Federal Student Loan Repayment

As graduation nears, so does the reality of loan repayment. We want to make sure you know how to navigate the complicated world of repayment. Here you can find information on what loans you have, what payment options you have, what to do if you can’t pay, and how you might be able to get your loans forgiven.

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Repayment: What to Expect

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Find Out What You Owe

Visit studentaid.gov to view information about all of the federal student or Parent Plus loans you have received and to find contact information for the loan servicer or lender for your loans.

You will need your FSA ID and password to access your information. If you have forgotten your FSA ID or not yet set one up, you can do so at fsaid.ed.gov.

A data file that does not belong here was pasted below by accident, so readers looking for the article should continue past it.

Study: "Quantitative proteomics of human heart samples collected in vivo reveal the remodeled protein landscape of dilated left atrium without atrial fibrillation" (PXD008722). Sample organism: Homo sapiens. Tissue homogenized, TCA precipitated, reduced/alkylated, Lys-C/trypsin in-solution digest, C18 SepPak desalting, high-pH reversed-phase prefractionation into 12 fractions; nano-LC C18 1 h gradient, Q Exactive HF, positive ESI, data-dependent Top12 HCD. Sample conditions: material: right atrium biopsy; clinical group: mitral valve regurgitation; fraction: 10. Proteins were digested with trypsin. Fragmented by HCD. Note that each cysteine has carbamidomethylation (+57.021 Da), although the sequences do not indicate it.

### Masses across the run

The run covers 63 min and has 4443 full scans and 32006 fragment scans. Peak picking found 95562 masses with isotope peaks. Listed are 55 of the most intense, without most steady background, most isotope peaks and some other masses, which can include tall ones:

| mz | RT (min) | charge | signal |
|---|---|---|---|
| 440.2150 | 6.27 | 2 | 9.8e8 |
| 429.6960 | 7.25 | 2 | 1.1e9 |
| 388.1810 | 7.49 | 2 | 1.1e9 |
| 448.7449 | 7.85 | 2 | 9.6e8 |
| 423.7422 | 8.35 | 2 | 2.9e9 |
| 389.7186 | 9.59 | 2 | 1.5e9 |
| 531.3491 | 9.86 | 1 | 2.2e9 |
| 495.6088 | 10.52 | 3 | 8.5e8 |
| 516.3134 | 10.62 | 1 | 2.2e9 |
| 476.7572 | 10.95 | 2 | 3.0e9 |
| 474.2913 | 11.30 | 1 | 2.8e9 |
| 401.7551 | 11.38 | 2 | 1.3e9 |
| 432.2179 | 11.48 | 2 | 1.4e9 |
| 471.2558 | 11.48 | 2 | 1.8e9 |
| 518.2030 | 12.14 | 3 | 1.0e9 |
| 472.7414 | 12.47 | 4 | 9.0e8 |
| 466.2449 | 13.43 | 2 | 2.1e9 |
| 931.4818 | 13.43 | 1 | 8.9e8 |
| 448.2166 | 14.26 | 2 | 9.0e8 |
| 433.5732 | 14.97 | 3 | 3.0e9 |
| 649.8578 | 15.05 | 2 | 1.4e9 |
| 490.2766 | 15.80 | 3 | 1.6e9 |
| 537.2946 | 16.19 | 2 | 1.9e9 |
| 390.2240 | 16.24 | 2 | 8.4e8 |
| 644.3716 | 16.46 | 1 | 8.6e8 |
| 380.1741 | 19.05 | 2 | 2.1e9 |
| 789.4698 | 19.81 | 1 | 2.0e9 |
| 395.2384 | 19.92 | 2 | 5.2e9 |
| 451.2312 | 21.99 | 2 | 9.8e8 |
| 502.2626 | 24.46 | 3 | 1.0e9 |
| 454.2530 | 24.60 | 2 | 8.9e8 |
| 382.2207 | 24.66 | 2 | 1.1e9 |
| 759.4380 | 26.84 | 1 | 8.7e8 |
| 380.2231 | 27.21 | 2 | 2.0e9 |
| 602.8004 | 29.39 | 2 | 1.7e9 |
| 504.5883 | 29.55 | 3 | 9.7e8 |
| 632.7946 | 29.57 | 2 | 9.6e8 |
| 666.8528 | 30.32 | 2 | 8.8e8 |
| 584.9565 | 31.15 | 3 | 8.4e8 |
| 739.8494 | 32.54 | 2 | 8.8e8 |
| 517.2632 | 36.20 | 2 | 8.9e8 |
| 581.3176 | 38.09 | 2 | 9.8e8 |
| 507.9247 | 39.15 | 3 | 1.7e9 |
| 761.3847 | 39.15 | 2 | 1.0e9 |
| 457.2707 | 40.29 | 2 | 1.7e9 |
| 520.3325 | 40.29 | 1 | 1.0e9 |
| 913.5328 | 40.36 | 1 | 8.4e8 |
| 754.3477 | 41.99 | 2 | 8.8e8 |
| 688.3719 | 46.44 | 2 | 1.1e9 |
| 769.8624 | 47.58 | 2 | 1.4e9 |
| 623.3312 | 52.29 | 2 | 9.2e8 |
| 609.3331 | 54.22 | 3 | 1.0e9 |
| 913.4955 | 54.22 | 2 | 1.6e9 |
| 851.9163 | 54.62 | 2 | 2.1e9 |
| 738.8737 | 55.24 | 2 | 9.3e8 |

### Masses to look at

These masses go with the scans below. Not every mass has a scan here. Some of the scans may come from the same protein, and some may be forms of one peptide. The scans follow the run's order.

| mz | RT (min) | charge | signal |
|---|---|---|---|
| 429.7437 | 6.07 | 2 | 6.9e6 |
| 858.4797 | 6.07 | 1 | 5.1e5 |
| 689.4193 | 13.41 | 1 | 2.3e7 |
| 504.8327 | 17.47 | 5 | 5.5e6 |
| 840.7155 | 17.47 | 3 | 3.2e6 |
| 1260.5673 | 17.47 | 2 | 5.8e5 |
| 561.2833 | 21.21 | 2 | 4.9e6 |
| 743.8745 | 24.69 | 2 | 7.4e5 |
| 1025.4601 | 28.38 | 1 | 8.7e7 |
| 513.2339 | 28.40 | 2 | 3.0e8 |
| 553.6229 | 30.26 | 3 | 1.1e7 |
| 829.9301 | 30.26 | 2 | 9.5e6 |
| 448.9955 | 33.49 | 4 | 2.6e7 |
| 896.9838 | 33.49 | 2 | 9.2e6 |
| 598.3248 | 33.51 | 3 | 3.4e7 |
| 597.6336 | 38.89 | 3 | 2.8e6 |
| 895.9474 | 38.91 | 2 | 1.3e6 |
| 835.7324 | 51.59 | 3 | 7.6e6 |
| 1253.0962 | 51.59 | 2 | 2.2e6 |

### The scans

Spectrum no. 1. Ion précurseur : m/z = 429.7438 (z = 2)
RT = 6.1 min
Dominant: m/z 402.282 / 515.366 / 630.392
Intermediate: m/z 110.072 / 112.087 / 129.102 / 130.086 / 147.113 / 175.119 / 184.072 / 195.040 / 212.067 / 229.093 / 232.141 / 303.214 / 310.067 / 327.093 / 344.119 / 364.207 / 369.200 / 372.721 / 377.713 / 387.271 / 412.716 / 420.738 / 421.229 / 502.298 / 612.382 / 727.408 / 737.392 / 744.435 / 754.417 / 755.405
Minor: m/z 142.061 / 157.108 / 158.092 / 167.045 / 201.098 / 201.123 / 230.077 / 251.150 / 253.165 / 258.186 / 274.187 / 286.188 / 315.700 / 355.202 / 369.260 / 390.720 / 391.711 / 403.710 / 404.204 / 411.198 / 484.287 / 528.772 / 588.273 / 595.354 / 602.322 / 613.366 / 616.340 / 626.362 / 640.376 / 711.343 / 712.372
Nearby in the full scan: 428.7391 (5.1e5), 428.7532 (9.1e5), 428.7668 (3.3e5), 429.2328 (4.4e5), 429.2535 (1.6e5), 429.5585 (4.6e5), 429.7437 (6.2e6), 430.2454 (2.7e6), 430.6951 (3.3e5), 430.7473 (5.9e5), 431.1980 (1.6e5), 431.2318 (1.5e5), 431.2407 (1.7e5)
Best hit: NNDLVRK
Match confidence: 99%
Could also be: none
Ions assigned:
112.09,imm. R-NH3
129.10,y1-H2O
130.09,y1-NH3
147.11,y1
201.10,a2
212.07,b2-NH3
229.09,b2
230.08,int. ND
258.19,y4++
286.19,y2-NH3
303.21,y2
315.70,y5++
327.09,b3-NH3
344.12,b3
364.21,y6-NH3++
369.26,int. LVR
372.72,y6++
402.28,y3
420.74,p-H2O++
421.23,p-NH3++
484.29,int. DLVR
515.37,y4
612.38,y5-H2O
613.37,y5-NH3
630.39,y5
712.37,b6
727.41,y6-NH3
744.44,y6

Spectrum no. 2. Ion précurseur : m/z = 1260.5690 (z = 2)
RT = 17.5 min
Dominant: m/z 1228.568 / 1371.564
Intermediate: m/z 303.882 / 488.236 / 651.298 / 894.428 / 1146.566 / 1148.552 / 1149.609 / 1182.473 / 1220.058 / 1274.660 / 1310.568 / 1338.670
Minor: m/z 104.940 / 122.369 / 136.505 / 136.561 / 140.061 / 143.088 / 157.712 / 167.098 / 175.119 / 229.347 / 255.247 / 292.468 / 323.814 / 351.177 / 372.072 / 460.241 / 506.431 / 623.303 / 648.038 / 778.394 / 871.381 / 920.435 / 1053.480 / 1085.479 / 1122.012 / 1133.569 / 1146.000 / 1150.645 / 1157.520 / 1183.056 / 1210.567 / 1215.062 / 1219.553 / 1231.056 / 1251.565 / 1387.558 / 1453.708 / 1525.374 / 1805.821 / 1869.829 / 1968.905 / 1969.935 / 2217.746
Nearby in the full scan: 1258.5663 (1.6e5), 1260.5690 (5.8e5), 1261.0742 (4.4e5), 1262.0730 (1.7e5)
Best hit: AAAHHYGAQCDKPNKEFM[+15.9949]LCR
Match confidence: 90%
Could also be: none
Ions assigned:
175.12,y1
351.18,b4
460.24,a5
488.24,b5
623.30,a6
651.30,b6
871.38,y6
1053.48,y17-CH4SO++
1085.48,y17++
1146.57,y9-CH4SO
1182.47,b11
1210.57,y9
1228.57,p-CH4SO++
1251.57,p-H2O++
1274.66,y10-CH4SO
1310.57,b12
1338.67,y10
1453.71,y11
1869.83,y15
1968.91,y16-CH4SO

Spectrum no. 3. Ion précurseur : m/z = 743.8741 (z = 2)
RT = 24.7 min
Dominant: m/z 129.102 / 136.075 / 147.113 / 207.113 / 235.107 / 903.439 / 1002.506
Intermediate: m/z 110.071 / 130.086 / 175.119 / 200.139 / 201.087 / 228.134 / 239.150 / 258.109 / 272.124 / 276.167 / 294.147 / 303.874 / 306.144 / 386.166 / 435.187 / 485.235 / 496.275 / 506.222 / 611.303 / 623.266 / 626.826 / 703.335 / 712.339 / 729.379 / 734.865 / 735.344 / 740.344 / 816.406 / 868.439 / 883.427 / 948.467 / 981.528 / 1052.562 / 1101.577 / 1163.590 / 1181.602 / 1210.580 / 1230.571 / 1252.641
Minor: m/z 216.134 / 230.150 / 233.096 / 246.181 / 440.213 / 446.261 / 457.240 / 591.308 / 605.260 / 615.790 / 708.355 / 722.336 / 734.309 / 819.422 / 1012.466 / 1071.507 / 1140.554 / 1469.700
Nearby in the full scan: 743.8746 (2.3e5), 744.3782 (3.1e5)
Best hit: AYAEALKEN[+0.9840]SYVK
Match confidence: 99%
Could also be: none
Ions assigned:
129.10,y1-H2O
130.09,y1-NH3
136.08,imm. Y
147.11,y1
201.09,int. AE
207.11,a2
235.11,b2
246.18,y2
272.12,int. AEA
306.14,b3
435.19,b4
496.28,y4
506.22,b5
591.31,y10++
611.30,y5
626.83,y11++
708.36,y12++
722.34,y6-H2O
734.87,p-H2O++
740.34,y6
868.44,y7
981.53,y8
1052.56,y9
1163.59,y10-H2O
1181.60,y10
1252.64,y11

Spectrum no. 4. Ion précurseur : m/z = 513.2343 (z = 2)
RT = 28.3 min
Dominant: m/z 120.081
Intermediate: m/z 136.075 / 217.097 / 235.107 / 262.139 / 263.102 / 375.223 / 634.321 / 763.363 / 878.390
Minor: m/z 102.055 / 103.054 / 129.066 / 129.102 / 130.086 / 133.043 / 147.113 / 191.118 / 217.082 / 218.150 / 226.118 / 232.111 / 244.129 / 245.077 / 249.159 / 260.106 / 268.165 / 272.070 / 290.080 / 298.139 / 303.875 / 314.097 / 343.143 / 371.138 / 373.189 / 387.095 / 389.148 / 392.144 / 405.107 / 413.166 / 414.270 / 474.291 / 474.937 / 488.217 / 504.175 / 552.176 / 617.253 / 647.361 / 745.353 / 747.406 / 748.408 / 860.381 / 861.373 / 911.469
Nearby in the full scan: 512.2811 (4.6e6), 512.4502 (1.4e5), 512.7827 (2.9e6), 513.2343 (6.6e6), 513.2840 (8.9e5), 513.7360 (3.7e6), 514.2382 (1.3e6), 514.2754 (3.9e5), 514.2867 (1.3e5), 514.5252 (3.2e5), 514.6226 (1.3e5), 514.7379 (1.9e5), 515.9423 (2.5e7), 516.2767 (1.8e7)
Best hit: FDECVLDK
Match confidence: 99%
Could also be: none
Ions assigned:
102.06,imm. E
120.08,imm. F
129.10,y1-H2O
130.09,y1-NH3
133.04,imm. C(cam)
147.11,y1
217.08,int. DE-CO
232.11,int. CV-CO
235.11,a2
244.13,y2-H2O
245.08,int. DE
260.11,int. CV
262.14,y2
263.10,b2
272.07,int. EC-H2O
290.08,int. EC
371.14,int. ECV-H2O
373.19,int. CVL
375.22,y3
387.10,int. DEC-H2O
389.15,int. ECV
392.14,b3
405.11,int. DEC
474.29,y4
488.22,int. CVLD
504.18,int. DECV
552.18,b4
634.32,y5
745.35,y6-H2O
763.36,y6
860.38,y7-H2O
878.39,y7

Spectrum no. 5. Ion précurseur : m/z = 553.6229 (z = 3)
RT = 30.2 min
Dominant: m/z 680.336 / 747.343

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Know Your Servicer

A loan servicer is a company that handles the billing and other services on your federal student loan. The loan servicer will work with you on repayment plans and will assist you with other tasks related to your federal student loan and Parent PLUS loans.

You can set up an online login with them now to access your loan information, make payments, and access forms.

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Know Your Payment Options

After you graduate, leave school, or drop below half-time enrollment, you will have a six-month grace period before you are required to begin repayment. Once your grace period is up, it will be important that you choose the right payment plan option that works for you.

As a rule of thumb, your payments should not exceed 8 percent of your total income. To find more detailed information on each repayment plan option, visit Federal Student Aid.